09 Sep, 2009
Posted by: Scott In: The Rally
The next day we packed up our stuff and walked to the nearest bus stop to board a shuttle to the long distance bus station. Arriving there it was a bit difficult to find out where exactly you purchase tickets to get to Bishkek–the only window that was open was exclusively for destinations within Kazakhstan. I was wondering outside looking lost when a man approached me and asked if I was going to Bishkek. I replied that I was and asked how much he would charge to take us there. He said he’d take us for 2,000 tenge each (about $13)–not bad considering it was a four hour journey! We were still wary of taxi drivers and I triple-confirmed that the price was actually 2,000 tenge per person for the entire trip–not 2,000 dollars, not 2,000 per kilometer, etc. etc. Seemed legit. Satisfied, we accepted and threw our stuff in his trunk. Getting into his car he explained that we could either pay 8,000 tenge to book the car for ourselves or he could go and try another two passengers. It would be a tight fit, but we told him to find some more passengers so that we could save some cash. He returned a bit later with a cute girl, about our age, who got in the back seat and greeted us in English. The driver said she had agreed to pay a bit more if we would as well so that we wouldn’t have to cram another person in the middle seat. I knew it would get more expensive! But it wasn’t much, so we paid 1,000 extra per person and got on the road.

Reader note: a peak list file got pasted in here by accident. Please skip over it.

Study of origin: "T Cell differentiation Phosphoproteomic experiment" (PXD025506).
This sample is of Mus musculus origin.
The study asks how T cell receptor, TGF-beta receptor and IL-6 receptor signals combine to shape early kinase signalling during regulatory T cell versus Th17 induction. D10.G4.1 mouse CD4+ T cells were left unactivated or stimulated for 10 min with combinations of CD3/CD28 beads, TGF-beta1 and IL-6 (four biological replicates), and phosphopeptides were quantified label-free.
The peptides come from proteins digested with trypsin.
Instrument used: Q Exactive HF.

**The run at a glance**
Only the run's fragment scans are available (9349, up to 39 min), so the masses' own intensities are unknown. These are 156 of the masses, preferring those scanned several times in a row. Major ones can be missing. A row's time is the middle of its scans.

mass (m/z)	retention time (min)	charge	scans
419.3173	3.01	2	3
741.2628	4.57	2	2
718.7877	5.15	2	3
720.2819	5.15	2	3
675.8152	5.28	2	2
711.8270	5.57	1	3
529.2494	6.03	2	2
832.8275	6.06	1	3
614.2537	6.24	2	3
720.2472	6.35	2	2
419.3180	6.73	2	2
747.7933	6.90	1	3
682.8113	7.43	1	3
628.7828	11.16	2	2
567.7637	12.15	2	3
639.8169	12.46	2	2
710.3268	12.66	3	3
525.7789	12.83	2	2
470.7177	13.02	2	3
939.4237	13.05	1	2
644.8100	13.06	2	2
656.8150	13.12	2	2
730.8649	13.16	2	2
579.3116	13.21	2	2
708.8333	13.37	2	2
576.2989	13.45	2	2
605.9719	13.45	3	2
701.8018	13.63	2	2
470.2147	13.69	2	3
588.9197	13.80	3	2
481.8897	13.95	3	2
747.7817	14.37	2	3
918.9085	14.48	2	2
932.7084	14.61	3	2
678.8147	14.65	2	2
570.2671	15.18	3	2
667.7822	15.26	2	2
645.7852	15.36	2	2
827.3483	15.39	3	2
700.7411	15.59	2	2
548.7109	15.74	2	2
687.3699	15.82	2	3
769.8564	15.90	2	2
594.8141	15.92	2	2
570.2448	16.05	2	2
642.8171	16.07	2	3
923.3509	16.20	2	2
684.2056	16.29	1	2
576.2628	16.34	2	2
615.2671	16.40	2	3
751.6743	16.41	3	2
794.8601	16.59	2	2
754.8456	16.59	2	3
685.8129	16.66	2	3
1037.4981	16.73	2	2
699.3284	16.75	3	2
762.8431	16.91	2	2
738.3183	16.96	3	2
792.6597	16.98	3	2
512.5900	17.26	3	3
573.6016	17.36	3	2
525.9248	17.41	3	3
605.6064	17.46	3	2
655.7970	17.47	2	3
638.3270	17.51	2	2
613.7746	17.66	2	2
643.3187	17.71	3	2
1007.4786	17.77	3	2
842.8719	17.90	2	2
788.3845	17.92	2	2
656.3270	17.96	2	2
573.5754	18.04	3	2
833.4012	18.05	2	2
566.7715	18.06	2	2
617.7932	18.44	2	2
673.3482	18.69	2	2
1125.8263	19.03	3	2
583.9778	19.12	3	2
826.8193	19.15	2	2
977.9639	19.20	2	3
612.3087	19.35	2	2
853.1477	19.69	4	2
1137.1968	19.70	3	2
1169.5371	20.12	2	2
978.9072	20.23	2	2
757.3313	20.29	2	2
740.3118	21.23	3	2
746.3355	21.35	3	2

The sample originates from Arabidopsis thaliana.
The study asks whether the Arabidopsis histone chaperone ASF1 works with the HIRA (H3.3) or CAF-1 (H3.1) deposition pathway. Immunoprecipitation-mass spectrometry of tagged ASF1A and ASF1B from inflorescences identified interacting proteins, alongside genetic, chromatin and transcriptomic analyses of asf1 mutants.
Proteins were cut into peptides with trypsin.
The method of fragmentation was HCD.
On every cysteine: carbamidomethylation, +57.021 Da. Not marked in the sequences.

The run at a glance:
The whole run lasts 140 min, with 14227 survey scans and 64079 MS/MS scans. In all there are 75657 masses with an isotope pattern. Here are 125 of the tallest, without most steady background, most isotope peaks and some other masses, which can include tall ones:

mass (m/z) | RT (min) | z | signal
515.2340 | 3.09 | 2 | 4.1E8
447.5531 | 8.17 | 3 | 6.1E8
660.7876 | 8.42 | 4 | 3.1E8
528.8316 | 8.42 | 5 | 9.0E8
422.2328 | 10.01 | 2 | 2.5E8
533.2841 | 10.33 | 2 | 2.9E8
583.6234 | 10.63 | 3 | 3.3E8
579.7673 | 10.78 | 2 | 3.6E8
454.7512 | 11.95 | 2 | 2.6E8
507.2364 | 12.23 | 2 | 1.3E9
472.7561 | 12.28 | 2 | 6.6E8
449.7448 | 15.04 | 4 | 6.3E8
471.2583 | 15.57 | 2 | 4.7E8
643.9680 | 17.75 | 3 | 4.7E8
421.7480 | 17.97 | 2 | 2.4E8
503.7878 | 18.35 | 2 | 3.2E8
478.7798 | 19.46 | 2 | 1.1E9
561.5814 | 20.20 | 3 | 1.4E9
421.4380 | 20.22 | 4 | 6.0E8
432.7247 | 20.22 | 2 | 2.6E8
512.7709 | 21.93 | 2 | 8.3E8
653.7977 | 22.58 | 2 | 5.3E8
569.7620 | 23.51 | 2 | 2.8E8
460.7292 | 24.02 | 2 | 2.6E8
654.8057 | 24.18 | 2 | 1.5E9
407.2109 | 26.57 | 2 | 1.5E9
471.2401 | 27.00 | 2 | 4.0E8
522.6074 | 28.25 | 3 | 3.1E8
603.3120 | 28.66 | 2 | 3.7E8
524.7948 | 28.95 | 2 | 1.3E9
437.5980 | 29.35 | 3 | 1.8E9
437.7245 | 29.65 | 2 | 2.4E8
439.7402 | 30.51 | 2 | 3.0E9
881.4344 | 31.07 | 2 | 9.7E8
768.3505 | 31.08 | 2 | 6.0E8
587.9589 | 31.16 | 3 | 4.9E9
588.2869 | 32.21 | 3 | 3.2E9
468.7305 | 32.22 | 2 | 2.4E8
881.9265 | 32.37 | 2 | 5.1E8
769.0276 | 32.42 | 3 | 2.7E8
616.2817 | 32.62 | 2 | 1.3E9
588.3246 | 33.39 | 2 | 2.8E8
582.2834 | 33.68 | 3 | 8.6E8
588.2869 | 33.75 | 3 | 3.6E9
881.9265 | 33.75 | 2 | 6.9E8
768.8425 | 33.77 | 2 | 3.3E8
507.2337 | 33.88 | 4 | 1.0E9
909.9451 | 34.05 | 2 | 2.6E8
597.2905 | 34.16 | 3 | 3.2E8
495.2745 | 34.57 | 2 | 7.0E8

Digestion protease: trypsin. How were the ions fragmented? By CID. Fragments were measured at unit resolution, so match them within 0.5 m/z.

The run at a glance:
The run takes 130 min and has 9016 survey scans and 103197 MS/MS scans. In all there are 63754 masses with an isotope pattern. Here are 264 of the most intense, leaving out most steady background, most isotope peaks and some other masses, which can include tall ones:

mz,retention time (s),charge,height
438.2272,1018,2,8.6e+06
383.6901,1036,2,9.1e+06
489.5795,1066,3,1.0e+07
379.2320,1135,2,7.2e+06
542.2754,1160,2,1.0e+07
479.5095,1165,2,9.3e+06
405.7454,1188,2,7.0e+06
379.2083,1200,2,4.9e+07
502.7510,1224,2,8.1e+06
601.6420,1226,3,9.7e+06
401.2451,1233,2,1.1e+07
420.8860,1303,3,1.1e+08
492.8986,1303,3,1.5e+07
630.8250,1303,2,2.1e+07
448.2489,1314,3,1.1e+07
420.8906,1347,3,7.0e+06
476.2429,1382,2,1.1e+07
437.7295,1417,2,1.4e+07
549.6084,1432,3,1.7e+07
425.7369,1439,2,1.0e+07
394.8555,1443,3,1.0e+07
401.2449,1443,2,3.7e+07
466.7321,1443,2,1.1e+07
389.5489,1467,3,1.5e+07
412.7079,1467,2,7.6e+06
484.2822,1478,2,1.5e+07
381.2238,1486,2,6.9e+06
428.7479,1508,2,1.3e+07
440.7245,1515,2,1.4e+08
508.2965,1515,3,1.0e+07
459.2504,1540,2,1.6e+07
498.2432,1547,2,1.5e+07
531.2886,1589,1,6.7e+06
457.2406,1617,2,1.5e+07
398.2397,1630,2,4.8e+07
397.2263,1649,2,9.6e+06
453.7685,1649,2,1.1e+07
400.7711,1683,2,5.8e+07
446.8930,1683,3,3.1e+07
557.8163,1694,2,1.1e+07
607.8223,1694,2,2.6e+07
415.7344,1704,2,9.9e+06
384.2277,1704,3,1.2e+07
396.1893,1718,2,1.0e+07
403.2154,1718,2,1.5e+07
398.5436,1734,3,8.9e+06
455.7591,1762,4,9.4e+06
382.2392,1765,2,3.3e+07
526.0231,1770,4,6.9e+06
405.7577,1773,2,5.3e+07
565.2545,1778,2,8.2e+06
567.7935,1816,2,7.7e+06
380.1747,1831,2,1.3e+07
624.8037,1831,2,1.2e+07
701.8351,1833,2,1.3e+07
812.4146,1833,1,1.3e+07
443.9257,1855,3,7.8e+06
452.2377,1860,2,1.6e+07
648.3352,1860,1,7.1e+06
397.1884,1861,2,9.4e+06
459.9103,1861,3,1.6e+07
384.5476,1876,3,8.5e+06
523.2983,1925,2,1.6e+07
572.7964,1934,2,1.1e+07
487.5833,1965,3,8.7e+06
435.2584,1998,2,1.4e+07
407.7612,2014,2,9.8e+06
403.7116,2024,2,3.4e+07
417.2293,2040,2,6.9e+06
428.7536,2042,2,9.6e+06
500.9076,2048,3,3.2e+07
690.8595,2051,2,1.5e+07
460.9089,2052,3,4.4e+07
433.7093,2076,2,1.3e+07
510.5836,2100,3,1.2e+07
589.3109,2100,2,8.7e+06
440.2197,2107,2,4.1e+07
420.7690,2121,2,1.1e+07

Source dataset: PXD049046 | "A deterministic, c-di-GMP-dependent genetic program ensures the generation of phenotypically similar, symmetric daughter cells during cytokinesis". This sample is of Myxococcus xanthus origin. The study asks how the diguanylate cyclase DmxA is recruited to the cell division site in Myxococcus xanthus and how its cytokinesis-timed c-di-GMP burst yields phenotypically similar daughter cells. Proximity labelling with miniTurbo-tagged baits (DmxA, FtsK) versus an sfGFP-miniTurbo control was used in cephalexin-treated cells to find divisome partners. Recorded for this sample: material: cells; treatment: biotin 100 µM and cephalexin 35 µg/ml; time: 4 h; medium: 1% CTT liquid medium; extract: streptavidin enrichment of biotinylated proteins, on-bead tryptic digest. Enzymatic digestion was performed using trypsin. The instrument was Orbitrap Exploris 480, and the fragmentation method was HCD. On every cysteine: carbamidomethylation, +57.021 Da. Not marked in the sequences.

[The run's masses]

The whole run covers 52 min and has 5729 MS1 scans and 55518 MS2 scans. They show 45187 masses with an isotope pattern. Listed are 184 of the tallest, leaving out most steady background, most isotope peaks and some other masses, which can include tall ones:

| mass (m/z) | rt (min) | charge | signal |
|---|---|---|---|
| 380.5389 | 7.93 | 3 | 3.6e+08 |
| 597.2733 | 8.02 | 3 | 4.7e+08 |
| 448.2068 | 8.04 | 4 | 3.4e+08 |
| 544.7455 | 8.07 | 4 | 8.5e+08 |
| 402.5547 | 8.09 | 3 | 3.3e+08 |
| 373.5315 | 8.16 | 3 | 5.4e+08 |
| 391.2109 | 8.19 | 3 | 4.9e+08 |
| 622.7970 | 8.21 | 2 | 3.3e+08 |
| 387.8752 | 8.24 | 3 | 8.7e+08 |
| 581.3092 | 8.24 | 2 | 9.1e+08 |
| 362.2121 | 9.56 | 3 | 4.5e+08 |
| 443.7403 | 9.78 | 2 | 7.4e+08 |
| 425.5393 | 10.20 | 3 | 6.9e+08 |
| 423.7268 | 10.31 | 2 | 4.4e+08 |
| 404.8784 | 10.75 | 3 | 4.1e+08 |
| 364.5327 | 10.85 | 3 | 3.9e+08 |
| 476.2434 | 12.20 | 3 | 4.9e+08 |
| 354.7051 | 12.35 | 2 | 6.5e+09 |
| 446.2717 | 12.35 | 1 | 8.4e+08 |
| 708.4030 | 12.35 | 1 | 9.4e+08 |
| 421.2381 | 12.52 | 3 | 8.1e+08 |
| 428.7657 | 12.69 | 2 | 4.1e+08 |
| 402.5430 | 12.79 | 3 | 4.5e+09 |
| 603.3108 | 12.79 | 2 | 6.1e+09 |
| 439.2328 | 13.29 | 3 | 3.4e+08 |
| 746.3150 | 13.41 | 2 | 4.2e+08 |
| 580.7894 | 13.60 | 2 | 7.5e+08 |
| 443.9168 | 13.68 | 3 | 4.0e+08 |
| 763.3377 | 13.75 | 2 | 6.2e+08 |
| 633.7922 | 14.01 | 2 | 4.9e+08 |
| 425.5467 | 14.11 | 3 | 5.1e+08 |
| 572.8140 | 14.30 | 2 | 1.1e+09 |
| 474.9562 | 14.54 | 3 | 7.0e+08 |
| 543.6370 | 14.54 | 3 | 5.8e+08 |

Turns out that our fellow passenger, Aika, was working at a bank in Almaty. She had studied in Kyrgyzstan for a few years and returned frequently to meet up with friends there. She was planning on pursuing an MBA in London the following year. She along with our driver, Alic, made excellent traveling companions and we ended up conversing the entire way. The Kazakhstan/Kyrgyzstan border was a breeze and we got into Bishkek a bit after 5:00PM. We stopped for a minute and Aika and Alic kindly bought us a cup of khlep, a drink made out of fermented plants that tastes like salty/sour non-alcoholic beer. I think it’s a taste you need time to get accustomed to. We dropped Aika off at her destination and said our goodbyes before grabbing a dinner of laghman (spicy noodles) and plov (Central Asian fried rice) along with Alic at a local cafe. After that he dropped us off at the hotel we had picked, which was out of double rooms due to the upcoming independence day events. We agreed to pay a bit more for a three-person room and threw our things down before heading out to look for some fun. It was Saturday night during an extended weekend so there had to be something going on. We had heard interesting things from fellow travelers about a bar called Golden Bull and set off to find it. It turned out to be harder than we thought as the entrance was a bit tucked away off of the main street. We asked a nearby movie theater employee who directed us to the spot. Paying our 400 som ($8 or so) cover we headed in to the cub to find it was pretty dead. There were a few girls on the dance floor and some guys sitting round drinking and watching them. We grabbed a drink, sat down, and did the same. It didn’t take long to notice that at least a few of the girls in there were ‘professionals’–they were trying just a bit too hard. It was already around midnight, but we decided it would be best to check out another spot and maybe return later when things had picked up a bit.